Cities may be sources of influenza epidemics

A new study has shown that tropical areas in Southeast and Eastern Asia are not the only regions that are a source for seasonal influenza epidemics.

Researchers from the Duke-NUS Graduate Medical School in Singapore found, contrary to a commonly held theory, any one of the urban centers involved in the study could act as a source of flu epidemics found in other localities.

"We found that these regions are just one node in a network of urban centers connected by air travel, through which flu virus circulates and causes a series of local epidemics that overlap in time," Dr. Gavin Smith, the study’s senior author and an associate professor at Duke-NUS, said.

The study, which appears in the online edition of the journal Proceedings of the National Academy of Sciences, looked at RNA samples of influenza A taken from 2003 to 2006 in Australia, Europe, Japan, New York, New Zealand and Southeast Asia, including more recent samples from Hong Kong.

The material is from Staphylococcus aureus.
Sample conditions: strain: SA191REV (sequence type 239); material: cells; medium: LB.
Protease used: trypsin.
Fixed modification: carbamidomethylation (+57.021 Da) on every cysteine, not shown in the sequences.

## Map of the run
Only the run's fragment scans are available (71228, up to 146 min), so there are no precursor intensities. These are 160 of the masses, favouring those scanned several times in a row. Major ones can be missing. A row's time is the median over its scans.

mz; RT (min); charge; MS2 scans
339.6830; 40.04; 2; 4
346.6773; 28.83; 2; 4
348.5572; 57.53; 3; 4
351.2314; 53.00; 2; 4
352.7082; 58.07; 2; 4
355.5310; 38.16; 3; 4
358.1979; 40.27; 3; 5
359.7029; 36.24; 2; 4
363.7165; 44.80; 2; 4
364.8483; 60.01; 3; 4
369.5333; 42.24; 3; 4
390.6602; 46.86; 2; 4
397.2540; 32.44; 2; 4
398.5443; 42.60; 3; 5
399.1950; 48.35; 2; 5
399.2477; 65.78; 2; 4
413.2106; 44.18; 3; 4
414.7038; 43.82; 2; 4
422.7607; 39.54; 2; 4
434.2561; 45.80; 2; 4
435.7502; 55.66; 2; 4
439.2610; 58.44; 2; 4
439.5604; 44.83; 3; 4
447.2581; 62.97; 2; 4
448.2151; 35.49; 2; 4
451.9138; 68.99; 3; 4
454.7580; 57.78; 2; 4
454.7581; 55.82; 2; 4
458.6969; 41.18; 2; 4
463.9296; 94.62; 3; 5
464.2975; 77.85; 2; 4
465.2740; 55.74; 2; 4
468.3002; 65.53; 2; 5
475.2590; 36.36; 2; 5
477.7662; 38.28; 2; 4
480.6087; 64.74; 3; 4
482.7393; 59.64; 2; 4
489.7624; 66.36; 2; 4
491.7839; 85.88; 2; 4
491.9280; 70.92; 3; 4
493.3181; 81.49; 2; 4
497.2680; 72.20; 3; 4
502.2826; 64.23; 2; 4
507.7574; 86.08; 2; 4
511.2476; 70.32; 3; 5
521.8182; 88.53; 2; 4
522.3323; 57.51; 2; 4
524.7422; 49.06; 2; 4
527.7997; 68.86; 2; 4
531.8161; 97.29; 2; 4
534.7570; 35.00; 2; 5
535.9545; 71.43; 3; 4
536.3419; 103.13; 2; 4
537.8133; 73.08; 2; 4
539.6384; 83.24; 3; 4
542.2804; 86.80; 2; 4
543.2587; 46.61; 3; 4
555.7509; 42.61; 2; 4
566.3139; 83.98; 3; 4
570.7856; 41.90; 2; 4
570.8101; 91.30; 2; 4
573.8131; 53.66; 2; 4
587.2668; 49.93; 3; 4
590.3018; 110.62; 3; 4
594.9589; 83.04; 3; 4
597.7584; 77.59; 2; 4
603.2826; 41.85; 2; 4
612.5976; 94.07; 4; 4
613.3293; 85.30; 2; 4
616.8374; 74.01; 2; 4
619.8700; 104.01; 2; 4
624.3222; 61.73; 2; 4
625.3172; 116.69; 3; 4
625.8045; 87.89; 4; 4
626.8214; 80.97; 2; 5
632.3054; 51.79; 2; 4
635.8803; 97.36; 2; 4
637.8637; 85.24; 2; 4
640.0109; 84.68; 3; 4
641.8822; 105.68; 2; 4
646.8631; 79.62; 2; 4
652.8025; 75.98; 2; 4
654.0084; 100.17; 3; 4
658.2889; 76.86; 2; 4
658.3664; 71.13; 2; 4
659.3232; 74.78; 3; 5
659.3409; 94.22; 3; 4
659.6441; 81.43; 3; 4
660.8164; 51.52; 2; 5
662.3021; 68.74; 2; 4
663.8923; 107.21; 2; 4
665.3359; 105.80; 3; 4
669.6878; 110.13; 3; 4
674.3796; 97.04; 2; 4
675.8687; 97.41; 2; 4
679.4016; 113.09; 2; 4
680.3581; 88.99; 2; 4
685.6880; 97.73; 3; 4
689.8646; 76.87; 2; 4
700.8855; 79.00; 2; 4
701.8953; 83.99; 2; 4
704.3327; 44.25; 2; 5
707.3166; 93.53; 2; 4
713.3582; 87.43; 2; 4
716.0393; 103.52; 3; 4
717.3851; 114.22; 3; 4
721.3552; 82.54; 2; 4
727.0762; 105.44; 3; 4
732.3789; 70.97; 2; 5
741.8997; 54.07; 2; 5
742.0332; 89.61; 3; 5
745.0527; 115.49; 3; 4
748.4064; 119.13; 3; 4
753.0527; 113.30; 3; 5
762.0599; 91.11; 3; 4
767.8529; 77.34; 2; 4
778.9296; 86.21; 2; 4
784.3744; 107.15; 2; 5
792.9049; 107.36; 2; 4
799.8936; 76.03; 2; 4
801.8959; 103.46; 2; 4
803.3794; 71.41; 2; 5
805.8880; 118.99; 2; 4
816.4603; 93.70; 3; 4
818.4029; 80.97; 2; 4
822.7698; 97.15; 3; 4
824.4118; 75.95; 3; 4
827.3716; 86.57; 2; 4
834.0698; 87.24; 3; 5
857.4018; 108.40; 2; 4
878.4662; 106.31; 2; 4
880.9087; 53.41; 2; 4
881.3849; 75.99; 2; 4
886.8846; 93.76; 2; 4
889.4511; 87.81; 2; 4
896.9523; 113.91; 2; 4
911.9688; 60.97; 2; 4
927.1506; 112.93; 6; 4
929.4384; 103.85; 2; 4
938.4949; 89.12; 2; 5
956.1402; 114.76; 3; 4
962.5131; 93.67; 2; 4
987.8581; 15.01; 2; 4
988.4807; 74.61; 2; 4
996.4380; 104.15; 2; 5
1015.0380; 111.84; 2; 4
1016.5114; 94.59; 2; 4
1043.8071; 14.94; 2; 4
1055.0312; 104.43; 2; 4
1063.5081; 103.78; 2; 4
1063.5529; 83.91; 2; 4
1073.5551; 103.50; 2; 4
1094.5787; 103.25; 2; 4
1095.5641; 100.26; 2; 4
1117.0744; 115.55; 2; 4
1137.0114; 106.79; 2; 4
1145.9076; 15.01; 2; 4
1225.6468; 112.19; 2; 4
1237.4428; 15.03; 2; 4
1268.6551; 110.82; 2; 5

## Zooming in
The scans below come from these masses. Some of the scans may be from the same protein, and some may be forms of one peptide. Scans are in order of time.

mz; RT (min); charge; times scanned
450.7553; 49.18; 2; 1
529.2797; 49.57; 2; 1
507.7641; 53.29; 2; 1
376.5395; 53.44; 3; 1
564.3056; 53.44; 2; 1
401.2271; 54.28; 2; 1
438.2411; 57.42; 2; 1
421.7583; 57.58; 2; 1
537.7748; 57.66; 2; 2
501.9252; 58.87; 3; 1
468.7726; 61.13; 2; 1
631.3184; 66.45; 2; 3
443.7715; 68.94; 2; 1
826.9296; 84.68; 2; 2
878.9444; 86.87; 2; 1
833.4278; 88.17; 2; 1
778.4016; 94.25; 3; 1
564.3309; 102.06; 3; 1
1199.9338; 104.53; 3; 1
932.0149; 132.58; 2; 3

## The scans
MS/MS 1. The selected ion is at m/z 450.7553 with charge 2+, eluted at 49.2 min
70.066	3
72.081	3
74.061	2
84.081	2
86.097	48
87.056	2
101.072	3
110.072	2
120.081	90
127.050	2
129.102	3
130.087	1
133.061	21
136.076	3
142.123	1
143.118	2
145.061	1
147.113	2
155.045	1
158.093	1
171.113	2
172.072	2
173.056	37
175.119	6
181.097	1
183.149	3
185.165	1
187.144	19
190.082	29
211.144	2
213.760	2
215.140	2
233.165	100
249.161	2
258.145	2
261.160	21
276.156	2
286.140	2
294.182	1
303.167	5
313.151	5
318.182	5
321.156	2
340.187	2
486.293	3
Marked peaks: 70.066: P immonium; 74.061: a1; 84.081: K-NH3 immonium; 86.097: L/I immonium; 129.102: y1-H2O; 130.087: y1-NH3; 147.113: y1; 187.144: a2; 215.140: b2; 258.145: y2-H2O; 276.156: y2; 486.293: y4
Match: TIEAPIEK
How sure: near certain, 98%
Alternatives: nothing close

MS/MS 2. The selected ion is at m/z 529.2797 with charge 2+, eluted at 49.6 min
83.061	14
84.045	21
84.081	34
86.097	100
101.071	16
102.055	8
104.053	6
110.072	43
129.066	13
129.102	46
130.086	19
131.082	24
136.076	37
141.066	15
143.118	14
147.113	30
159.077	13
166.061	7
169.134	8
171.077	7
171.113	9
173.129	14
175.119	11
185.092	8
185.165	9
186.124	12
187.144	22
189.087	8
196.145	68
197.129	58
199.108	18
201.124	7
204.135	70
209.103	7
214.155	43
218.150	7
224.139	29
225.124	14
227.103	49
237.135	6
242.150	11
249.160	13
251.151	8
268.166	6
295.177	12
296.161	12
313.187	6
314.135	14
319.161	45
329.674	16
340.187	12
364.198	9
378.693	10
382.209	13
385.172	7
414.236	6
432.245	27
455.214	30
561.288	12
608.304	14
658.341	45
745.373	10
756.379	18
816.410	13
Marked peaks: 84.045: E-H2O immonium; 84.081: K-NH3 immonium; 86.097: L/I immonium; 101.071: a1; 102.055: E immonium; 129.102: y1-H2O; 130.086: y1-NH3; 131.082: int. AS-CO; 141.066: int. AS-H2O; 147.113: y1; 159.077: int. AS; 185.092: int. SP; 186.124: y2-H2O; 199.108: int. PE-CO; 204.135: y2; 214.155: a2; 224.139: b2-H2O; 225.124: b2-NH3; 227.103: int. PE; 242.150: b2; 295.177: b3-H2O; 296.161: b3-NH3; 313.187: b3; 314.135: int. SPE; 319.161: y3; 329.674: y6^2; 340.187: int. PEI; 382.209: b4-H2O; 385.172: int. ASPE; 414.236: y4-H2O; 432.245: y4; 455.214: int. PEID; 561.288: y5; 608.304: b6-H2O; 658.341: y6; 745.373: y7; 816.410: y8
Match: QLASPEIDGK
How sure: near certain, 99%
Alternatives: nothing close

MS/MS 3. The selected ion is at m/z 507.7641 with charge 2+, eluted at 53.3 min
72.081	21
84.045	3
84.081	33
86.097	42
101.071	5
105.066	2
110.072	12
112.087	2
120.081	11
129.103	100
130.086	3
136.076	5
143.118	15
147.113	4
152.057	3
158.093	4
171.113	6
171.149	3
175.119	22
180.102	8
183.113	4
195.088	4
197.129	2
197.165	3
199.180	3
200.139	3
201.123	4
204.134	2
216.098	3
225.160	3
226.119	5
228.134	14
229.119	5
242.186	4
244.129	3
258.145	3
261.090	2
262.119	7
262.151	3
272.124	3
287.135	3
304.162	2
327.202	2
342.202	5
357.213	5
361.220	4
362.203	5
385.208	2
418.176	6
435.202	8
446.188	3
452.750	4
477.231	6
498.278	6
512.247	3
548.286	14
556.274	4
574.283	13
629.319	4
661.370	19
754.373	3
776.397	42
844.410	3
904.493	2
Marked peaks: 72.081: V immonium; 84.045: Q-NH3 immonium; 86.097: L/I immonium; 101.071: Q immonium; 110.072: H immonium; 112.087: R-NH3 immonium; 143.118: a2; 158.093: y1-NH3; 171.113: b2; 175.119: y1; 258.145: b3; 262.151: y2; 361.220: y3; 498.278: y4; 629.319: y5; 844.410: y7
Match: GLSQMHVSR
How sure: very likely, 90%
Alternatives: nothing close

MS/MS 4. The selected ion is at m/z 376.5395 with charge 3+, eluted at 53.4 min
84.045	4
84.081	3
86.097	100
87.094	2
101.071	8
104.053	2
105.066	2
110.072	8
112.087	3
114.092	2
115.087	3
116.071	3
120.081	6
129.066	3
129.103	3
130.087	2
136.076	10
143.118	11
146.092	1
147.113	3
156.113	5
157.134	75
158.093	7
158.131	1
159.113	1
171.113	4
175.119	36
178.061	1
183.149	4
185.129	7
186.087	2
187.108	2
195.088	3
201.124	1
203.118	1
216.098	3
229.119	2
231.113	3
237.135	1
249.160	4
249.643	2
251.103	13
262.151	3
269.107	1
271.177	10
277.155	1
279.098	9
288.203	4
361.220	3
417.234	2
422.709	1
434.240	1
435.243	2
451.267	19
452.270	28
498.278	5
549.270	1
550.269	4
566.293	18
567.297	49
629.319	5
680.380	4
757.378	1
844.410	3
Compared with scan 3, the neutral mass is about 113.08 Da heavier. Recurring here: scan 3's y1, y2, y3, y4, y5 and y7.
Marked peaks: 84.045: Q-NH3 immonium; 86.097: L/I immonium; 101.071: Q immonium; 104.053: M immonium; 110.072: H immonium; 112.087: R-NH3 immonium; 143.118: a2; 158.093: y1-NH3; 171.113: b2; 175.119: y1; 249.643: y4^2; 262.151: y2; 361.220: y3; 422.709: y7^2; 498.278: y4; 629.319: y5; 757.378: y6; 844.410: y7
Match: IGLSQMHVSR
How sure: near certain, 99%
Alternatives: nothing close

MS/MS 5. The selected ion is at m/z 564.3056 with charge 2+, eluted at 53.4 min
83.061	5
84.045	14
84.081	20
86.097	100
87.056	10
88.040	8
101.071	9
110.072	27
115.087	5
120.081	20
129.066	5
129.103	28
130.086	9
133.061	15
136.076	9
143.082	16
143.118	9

The virus populations from tropical Southeast Asia and Hong Kong had lower levels of genetic diversity than expected and no seasonal fluctuations in comparison with epidemics from more temperate regions.

Although the virus patterns showed that migrations throughout Southeast Asia persisted over time, infection patterns also depended on an influx from regions that have distinct seasons. None of the regions they analyzed were a single source for all of the flu strains that appeared in a given year.

The data showed that multiple lineages of a virus could source annual flu epidemics and that each region could potentially serve as a source population.